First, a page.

Whilst every effort is made to ensure the accuracy of the information reported through AWA, AWA officers and employees assume no responsibility for its content, use or interpretation. AWA disclaims all liability (including without limitation, liability in negligence) for all expenses, losses, damages and costs you may incur as a result of the use by you of the data on this AWA database and the information supplied by ABRI and AGBU being inaccurate or incomplete in any way for any reason.

Regarding EBVs and Index values, it is very important to appreciate, and you need to be aware that:

  • EBVs are derived using Wagyu Single Step BREEDPLAN technology developed independently by the Animal Genetics and Breeding Unit (AGBU), using the information contained within the AWA database.
  • AGBU is a joint venture of NSW Department of Primary Industries and the University of New England, which receives funding for this purpose from Meat and Livestock Australia Limited.
  • AWA relies solely on advice provided by AGBU and ABRI in accepting Wagyu Single Step BREEDPLAN software.
  • EBVs published in Wagyu Single Step BREEDPLAN are estimates of genetic potential of individual animals and may not reflect the raw animal phenotype.
  • EBVs can only be directly compared to other EBVs calculated in the same monthly Wagyu Group BREEDPLAN analysis.

Regarding pedigree and DNA testing results submitted to the AWA, it is very important to appreciate, and you need to be aware that:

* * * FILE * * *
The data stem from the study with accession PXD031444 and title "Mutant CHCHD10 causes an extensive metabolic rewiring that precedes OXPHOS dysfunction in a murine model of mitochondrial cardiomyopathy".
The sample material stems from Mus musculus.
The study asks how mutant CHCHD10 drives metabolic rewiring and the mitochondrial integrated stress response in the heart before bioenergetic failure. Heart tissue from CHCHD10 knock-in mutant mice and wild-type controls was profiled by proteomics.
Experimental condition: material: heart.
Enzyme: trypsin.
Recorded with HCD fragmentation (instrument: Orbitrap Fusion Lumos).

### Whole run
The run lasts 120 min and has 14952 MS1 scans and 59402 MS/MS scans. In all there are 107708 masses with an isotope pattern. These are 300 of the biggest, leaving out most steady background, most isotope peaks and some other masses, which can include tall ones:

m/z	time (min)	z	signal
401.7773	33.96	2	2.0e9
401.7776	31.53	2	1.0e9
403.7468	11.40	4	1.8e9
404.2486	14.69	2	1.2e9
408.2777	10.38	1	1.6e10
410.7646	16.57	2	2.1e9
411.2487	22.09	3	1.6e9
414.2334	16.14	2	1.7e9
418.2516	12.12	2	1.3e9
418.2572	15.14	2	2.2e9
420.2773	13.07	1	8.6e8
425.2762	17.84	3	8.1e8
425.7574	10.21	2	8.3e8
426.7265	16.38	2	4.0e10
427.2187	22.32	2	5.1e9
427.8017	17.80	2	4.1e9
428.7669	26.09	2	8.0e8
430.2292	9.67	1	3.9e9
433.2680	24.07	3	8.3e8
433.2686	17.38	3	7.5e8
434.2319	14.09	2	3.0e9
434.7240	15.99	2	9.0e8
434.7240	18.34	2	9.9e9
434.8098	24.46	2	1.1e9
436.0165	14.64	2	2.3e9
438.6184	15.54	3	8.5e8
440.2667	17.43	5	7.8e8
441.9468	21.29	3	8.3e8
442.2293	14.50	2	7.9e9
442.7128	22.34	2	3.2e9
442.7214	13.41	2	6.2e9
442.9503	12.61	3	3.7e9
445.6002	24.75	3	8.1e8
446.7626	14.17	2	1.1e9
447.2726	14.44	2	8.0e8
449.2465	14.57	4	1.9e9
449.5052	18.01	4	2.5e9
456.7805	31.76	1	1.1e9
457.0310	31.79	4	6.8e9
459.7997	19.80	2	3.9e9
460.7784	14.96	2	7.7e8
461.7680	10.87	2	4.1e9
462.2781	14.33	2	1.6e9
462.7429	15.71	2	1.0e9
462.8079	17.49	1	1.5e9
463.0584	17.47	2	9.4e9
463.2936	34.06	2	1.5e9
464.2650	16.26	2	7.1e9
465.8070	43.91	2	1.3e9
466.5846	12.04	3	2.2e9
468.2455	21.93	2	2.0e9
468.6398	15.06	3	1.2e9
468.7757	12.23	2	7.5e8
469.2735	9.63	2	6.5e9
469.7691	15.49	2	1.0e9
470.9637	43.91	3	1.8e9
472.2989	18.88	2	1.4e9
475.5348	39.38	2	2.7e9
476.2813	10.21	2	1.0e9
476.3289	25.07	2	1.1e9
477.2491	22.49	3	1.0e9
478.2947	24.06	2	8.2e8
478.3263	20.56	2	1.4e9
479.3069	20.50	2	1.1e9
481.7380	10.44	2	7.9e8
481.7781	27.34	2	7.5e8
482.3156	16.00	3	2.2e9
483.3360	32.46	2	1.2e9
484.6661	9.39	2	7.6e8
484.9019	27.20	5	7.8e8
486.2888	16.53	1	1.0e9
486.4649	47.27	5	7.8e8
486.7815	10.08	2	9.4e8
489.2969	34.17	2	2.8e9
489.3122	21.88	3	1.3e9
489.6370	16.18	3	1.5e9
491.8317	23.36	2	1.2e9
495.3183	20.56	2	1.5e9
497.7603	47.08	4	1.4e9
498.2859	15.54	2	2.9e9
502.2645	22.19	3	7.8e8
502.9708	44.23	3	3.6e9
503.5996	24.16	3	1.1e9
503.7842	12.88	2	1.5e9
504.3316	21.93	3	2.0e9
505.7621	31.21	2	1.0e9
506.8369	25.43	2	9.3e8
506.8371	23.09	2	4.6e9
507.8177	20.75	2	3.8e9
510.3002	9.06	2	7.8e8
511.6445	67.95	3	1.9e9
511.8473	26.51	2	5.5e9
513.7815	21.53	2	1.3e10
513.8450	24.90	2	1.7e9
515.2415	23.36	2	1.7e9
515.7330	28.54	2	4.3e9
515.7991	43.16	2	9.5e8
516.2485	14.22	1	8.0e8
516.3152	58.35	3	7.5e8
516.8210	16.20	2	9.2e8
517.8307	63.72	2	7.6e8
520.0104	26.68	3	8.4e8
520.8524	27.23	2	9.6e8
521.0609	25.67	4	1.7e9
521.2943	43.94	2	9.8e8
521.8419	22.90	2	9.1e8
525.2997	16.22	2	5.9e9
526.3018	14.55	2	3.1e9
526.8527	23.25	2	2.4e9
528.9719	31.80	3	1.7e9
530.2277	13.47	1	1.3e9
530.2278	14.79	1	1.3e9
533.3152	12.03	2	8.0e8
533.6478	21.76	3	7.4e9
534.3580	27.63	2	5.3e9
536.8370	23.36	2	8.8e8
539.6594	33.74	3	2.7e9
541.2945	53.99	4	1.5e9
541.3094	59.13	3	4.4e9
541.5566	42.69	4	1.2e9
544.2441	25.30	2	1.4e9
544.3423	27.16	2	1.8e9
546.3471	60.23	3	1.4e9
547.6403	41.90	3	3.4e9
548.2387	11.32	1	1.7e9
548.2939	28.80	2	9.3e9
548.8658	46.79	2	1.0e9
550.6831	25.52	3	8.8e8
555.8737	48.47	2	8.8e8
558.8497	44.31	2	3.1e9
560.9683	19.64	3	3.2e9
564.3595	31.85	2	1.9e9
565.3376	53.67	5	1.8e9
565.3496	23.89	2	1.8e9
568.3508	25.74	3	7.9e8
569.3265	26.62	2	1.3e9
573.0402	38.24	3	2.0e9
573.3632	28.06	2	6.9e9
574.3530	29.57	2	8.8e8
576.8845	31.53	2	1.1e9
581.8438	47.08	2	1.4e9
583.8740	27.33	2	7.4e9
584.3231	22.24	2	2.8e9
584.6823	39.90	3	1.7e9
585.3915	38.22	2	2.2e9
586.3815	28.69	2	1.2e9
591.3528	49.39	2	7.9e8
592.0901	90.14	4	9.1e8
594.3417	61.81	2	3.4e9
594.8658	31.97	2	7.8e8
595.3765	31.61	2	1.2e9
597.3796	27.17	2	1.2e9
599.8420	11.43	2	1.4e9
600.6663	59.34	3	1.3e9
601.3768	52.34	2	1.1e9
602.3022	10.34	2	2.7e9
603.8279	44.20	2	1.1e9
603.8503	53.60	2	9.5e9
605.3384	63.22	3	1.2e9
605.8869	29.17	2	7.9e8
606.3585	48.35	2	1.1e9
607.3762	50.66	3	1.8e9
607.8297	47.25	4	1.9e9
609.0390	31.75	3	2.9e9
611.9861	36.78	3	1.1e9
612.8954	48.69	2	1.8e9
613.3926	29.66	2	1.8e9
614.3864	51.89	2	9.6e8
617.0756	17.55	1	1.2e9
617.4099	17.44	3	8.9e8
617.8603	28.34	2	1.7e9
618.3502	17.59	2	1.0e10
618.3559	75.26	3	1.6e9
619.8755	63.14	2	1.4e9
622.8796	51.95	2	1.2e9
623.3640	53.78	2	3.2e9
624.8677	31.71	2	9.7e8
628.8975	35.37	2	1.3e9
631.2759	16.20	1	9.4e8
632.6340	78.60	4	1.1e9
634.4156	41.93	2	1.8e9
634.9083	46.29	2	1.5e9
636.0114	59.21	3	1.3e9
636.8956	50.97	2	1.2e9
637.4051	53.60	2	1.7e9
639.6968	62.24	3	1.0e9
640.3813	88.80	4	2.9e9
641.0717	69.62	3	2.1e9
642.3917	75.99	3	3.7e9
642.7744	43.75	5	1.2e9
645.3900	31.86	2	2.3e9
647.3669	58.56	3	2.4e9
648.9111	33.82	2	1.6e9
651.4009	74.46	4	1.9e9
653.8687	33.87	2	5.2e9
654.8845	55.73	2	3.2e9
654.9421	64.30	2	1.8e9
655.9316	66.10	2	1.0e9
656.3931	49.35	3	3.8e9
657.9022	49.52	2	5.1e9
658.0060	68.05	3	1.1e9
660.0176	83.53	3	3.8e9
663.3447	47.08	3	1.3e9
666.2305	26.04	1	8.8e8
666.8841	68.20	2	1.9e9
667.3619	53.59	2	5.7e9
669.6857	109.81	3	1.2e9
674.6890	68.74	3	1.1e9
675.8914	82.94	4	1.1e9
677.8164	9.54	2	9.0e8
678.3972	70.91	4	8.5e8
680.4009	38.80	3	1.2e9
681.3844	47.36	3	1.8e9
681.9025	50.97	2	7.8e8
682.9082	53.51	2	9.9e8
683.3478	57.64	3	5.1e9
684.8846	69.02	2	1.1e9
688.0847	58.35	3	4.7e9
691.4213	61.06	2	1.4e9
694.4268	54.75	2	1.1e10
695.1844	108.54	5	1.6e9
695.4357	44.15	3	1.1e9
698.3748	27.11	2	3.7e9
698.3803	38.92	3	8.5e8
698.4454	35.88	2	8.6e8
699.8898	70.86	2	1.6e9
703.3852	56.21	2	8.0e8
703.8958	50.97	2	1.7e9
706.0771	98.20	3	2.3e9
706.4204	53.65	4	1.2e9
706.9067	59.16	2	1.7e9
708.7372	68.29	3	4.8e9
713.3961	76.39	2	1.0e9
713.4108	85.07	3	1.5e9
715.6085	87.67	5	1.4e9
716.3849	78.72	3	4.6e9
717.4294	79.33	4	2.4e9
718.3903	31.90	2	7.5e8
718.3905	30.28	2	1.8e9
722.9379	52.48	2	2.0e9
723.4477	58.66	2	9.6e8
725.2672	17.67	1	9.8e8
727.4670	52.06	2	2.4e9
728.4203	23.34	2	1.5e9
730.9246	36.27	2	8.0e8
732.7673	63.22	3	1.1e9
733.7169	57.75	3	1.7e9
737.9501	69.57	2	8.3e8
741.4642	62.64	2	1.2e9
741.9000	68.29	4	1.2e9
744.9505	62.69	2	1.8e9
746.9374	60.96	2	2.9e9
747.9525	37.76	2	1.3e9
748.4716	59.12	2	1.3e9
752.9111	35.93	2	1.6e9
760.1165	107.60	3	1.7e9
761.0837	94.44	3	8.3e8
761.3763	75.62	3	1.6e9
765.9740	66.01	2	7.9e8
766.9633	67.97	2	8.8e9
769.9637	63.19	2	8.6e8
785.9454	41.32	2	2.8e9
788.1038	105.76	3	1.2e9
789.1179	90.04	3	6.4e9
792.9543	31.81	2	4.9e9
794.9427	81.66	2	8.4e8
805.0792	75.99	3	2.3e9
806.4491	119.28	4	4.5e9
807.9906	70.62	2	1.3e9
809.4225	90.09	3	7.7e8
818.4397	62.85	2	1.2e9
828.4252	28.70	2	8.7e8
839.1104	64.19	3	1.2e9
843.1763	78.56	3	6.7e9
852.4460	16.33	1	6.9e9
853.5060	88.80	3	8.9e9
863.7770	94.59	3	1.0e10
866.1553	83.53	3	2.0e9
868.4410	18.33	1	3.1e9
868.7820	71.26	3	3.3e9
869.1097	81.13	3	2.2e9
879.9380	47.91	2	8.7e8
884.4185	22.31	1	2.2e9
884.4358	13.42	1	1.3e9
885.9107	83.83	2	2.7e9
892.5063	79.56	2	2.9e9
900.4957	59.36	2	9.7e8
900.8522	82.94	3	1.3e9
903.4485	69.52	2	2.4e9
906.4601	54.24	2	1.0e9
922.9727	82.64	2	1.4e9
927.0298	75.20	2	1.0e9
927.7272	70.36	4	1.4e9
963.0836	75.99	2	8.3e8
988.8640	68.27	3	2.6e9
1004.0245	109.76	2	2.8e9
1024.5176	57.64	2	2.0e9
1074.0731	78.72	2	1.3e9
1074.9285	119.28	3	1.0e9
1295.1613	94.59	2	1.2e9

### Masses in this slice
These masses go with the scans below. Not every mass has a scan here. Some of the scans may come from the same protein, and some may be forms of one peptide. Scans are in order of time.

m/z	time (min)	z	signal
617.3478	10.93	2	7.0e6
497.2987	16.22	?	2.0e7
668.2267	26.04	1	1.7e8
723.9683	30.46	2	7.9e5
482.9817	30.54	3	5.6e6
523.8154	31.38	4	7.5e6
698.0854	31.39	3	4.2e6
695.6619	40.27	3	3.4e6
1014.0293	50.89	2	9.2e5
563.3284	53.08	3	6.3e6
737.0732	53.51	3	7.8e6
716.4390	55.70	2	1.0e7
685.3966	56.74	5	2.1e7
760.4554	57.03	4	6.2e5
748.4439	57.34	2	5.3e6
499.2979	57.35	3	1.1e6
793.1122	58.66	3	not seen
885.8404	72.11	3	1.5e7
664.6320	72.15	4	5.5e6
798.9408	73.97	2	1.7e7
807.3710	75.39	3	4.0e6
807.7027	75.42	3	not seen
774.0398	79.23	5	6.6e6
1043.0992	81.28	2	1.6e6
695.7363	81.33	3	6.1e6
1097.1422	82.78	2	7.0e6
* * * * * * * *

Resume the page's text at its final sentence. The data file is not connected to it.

• Pedigree and DNA data submitted and supplied to AWA may have errors in it which cannot be detected without further DNA testing.
  • Technology may have advanced since a particular test was undertaken so that previous inaccuracies which were not detectable are now able to be detected by current testing technology.
  • AWA estimates that less than 1% of the pedigree entries, ownership or breeding details in the AWA Herdbook may have errors or which may be misleading. For this reason, users ought to consider if they need to obtain independent testing of the relevant animal (if possible) to ensure that the data is accurate.

Regarding prefectural content, it is very important to appreciate, and you need to be aware that:

  • Prefectural content is based on the estimation of prefectural origin from Japanese breeding records of 201 foundation sires and 168 foundation dams.  As genotype-based parent verification is not used in Japan, and full Japanese registration certificates are not available for all foundation animals, exact prefectural composition for these sires and dams cannot be validated.
  • The calculation of prefectural content for Australian Herdbook animals relies on the accuracy of pedigree records and DNA samples provided by AWA members.
  • The reporting of prefectural content for animals within the AWA Herdbook relies on the calculation provided by ABRI.

If you consider that you do not understand or appreciate the nature and extent of the data provided on this website or the EBVs of a particular animal, then AWA strongly recommends that you seek independent expert advice.